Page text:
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In the early morning hours of July 9, 2008, six adult family members were admitted to a hospital emergency department in Maryland with hallucinations, confusion, mydriasis, and tachycardia of approximately 3-4 hours duration. Approximately 4-5 hours earlier, all six family members had shared a meal of homemade stew and bread. Subsequent investigation by the Montgomery County Department of Health and Human Services (MCDHHS) and the Maryland Department of Health and Mental Hygiene (MDHMH) determined that the stew contained jimsonweed (Datura stramonium), a plant in the nightshade family that contains atropine and scopolamine1 and has been associated with anticholinergic-type poisoning.1 This report describes the poisoning incident, which resulted in six hospitalizations, and the subsequent multidisciplinary investigation. Health-care providers and public health officials should be aware that jimsonweed poisoning can occur among many age groups, including younger persons, who typically consume the plant material for recreational purposes, or persons of any age group who might unknowingly ingest the plant. A prompt diagnosis of jimsonweed poisoning is complicated by the difficulties in eliciting exposure histories in persons with altered mental status and the variable presentations of affected persons. Consultation with horticulturalists, poison control centers, and specialized laboratories might be necessary to investigate cases and outbreaks.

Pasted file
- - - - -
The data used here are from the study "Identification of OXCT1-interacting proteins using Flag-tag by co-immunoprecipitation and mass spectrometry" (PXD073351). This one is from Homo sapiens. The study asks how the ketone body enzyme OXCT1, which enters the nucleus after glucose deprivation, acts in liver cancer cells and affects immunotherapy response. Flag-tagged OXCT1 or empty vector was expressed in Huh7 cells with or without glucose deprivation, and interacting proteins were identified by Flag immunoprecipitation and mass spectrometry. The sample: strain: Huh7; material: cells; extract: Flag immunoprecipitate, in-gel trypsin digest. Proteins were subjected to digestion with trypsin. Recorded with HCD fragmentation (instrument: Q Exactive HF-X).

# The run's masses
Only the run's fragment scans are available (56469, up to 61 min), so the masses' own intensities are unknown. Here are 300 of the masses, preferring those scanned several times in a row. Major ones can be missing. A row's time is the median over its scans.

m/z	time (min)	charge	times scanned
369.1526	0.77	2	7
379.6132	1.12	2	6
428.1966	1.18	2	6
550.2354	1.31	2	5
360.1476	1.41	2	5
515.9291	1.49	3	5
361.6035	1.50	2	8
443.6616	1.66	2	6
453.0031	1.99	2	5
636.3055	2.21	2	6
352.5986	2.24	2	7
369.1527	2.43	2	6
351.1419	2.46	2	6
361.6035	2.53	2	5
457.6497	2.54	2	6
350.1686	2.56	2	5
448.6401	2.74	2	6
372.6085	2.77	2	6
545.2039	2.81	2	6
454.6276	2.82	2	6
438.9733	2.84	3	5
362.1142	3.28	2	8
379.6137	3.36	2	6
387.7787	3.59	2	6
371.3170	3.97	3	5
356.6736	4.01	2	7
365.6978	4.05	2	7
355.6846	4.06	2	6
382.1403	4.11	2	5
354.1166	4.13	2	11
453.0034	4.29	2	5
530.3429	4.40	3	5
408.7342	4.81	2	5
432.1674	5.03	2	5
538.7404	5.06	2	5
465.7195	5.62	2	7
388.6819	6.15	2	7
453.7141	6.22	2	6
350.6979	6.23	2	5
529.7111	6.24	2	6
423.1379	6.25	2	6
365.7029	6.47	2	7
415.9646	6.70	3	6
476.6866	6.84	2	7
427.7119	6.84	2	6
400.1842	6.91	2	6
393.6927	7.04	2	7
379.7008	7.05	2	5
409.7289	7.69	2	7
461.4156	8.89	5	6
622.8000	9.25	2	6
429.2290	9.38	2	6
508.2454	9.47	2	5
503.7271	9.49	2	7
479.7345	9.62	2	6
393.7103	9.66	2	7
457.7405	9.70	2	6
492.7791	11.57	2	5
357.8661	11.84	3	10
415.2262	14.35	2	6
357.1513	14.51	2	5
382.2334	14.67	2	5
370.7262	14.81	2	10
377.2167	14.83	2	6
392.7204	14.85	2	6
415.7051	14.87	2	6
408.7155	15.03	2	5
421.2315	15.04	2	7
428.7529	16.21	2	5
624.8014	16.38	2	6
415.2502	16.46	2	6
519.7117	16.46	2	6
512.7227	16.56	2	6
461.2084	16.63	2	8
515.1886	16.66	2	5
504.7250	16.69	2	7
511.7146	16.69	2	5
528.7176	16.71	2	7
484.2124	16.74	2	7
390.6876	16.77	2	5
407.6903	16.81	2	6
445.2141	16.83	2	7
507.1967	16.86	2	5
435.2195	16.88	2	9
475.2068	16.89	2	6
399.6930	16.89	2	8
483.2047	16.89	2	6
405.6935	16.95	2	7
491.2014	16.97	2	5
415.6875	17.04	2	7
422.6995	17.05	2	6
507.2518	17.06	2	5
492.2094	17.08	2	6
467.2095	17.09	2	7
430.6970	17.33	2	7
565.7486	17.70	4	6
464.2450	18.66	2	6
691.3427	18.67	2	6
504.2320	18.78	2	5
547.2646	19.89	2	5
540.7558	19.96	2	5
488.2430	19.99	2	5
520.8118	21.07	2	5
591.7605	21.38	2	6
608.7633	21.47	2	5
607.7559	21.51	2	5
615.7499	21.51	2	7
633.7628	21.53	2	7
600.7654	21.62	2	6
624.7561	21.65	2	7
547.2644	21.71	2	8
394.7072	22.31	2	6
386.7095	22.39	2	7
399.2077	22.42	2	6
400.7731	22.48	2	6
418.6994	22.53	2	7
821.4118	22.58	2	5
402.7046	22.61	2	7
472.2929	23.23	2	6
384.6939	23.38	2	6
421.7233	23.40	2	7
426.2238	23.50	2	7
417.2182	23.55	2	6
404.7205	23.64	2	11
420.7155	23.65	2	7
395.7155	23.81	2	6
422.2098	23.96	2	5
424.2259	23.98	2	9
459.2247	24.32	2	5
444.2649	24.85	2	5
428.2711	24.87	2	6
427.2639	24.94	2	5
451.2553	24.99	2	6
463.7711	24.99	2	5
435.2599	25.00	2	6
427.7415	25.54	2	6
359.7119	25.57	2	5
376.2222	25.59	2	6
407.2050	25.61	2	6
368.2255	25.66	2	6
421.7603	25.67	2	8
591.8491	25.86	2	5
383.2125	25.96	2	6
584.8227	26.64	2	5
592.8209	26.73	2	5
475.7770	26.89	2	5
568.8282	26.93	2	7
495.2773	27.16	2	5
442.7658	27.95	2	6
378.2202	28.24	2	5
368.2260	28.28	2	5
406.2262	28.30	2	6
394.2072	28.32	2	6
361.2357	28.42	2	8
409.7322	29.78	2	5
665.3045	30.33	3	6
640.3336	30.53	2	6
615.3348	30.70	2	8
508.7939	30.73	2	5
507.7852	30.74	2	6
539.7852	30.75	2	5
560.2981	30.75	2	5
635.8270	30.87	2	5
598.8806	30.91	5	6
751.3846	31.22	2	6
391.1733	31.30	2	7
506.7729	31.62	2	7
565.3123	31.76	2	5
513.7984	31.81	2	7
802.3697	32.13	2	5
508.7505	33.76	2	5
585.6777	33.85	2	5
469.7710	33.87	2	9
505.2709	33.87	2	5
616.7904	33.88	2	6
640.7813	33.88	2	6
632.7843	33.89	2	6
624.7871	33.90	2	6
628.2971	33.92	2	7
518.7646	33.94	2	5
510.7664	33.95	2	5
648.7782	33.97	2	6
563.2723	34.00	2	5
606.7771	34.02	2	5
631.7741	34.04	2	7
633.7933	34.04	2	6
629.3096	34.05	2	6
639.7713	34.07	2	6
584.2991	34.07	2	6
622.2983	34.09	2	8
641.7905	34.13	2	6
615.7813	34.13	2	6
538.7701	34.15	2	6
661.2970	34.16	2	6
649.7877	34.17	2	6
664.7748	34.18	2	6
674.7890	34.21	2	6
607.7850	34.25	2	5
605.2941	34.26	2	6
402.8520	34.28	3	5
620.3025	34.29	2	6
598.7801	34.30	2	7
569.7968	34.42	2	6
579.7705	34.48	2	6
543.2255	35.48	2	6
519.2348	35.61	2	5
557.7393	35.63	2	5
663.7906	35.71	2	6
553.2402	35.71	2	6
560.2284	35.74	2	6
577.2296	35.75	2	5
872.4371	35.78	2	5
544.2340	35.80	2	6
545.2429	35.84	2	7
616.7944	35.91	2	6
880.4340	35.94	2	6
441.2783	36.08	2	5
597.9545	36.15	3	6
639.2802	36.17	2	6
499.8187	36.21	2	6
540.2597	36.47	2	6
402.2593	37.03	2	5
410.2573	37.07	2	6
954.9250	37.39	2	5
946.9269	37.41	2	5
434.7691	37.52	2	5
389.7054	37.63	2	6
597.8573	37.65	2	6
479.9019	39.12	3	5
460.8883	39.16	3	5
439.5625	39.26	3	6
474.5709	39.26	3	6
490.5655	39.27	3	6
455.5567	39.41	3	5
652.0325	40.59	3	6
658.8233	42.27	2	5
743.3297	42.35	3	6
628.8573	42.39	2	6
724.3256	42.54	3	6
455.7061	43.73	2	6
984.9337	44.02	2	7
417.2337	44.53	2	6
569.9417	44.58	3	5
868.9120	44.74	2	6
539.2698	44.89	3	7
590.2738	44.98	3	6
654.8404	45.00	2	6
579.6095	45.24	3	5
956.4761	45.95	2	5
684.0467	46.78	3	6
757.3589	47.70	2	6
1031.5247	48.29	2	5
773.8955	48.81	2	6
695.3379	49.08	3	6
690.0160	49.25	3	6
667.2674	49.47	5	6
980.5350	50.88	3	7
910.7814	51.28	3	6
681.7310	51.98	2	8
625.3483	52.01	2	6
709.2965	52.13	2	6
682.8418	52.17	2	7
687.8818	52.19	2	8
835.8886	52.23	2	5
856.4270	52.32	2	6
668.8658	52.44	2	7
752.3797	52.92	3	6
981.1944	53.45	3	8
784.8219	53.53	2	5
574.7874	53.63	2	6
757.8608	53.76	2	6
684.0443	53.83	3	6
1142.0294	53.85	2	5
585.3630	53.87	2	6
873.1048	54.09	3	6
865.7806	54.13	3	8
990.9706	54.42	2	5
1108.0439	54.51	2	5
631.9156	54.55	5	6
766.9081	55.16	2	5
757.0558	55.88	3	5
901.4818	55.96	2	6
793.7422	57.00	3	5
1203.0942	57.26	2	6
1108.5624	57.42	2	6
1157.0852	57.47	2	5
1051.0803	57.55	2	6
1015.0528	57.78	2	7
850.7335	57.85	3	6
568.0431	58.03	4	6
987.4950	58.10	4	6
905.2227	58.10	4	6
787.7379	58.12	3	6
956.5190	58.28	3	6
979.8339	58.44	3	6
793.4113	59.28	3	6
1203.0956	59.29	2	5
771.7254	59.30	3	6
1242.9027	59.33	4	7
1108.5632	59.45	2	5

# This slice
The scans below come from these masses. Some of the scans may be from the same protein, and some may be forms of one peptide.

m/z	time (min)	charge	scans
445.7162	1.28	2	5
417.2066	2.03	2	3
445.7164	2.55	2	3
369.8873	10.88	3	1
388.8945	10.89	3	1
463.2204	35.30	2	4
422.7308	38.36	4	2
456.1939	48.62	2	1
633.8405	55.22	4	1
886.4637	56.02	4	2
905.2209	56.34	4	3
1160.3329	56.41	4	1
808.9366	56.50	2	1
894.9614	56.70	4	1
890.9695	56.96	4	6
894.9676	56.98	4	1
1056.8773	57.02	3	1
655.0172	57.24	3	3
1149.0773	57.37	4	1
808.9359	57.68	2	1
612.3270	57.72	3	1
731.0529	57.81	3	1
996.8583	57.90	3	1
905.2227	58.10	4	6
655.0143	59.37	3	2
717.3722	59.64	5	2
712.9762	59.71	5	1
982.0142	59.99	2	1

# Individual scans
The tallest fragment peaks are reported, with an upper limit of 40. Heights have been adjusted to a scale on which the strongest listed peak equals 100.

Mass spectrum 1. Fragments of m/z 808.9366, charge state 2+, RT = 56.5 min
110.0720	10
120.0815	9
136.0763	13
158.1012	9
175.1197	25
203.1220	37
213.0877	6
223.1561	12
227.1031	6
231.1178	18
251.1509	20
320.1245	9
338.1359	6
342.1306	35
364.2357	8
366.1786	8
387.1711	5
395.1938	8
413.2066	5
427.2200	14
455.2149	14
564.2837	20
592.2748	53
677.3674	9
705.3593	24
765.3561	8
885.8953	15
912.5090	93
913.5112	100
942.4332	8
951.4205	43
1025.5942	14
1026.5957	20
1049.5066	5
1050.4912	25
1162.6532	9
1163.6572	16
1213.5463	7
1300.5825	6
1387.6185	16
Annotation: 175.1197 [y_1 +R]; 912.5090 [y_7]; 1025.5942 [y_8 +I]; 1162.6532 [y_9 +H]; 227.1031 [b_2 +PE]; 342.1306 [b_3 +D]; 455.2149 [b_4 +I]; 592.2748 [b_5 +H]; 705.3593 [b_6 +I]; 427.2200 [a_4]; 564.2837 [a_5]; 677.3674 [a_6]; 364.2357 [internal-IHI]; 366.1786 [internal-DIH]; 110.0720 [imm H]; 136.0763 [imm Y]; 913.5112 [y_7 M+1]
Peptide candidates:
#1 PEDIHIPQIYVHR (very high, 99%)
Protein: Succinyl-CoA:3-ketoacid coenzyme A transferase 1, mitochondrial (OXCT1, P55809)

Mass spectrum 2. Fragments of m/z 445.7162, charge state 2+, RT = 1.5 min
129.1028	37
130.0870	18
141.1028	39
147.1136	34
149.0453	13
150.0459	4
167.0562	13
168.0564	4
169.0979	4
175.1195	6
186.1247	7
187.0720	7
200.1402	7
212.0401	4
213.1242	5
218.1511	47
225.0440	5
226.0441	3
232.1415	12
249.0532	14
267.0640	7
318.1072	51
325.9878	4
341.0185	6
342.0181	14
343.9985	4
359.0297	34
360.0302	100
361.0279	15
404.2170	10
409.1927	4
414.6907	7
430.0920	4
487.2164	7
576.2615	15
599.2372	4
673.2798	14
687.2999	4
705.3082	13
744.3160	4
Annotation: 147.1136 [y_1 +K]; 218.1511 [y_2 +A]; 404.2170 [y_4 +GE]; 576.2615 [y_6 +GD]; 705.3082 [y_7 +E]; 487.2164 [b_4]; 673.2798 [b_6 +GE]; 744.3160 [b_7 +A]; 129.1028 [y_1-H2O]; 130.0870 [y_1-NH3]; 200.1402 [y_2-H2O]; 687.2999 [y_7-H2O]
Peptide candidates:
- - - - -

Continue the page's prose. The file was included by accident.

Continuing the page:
The six affected persons came from one family and included three men and three women ranging in age from 38 to 80 years (median age: 42 years). All six shared a meal of homemade stew and bread at approximately 9:00 p.m. on July 8, 2008. No one else was at the home when the meal was eaten. Approximately 1 hour later, another relative arrived at the home and discovered the six affected family members laughing, confused, and complaining of hallucinations, dizziness, and thirst. One of the family members vomited. The unaffected relative called emergency medical services, and all six were transported to the hospital by ambulance.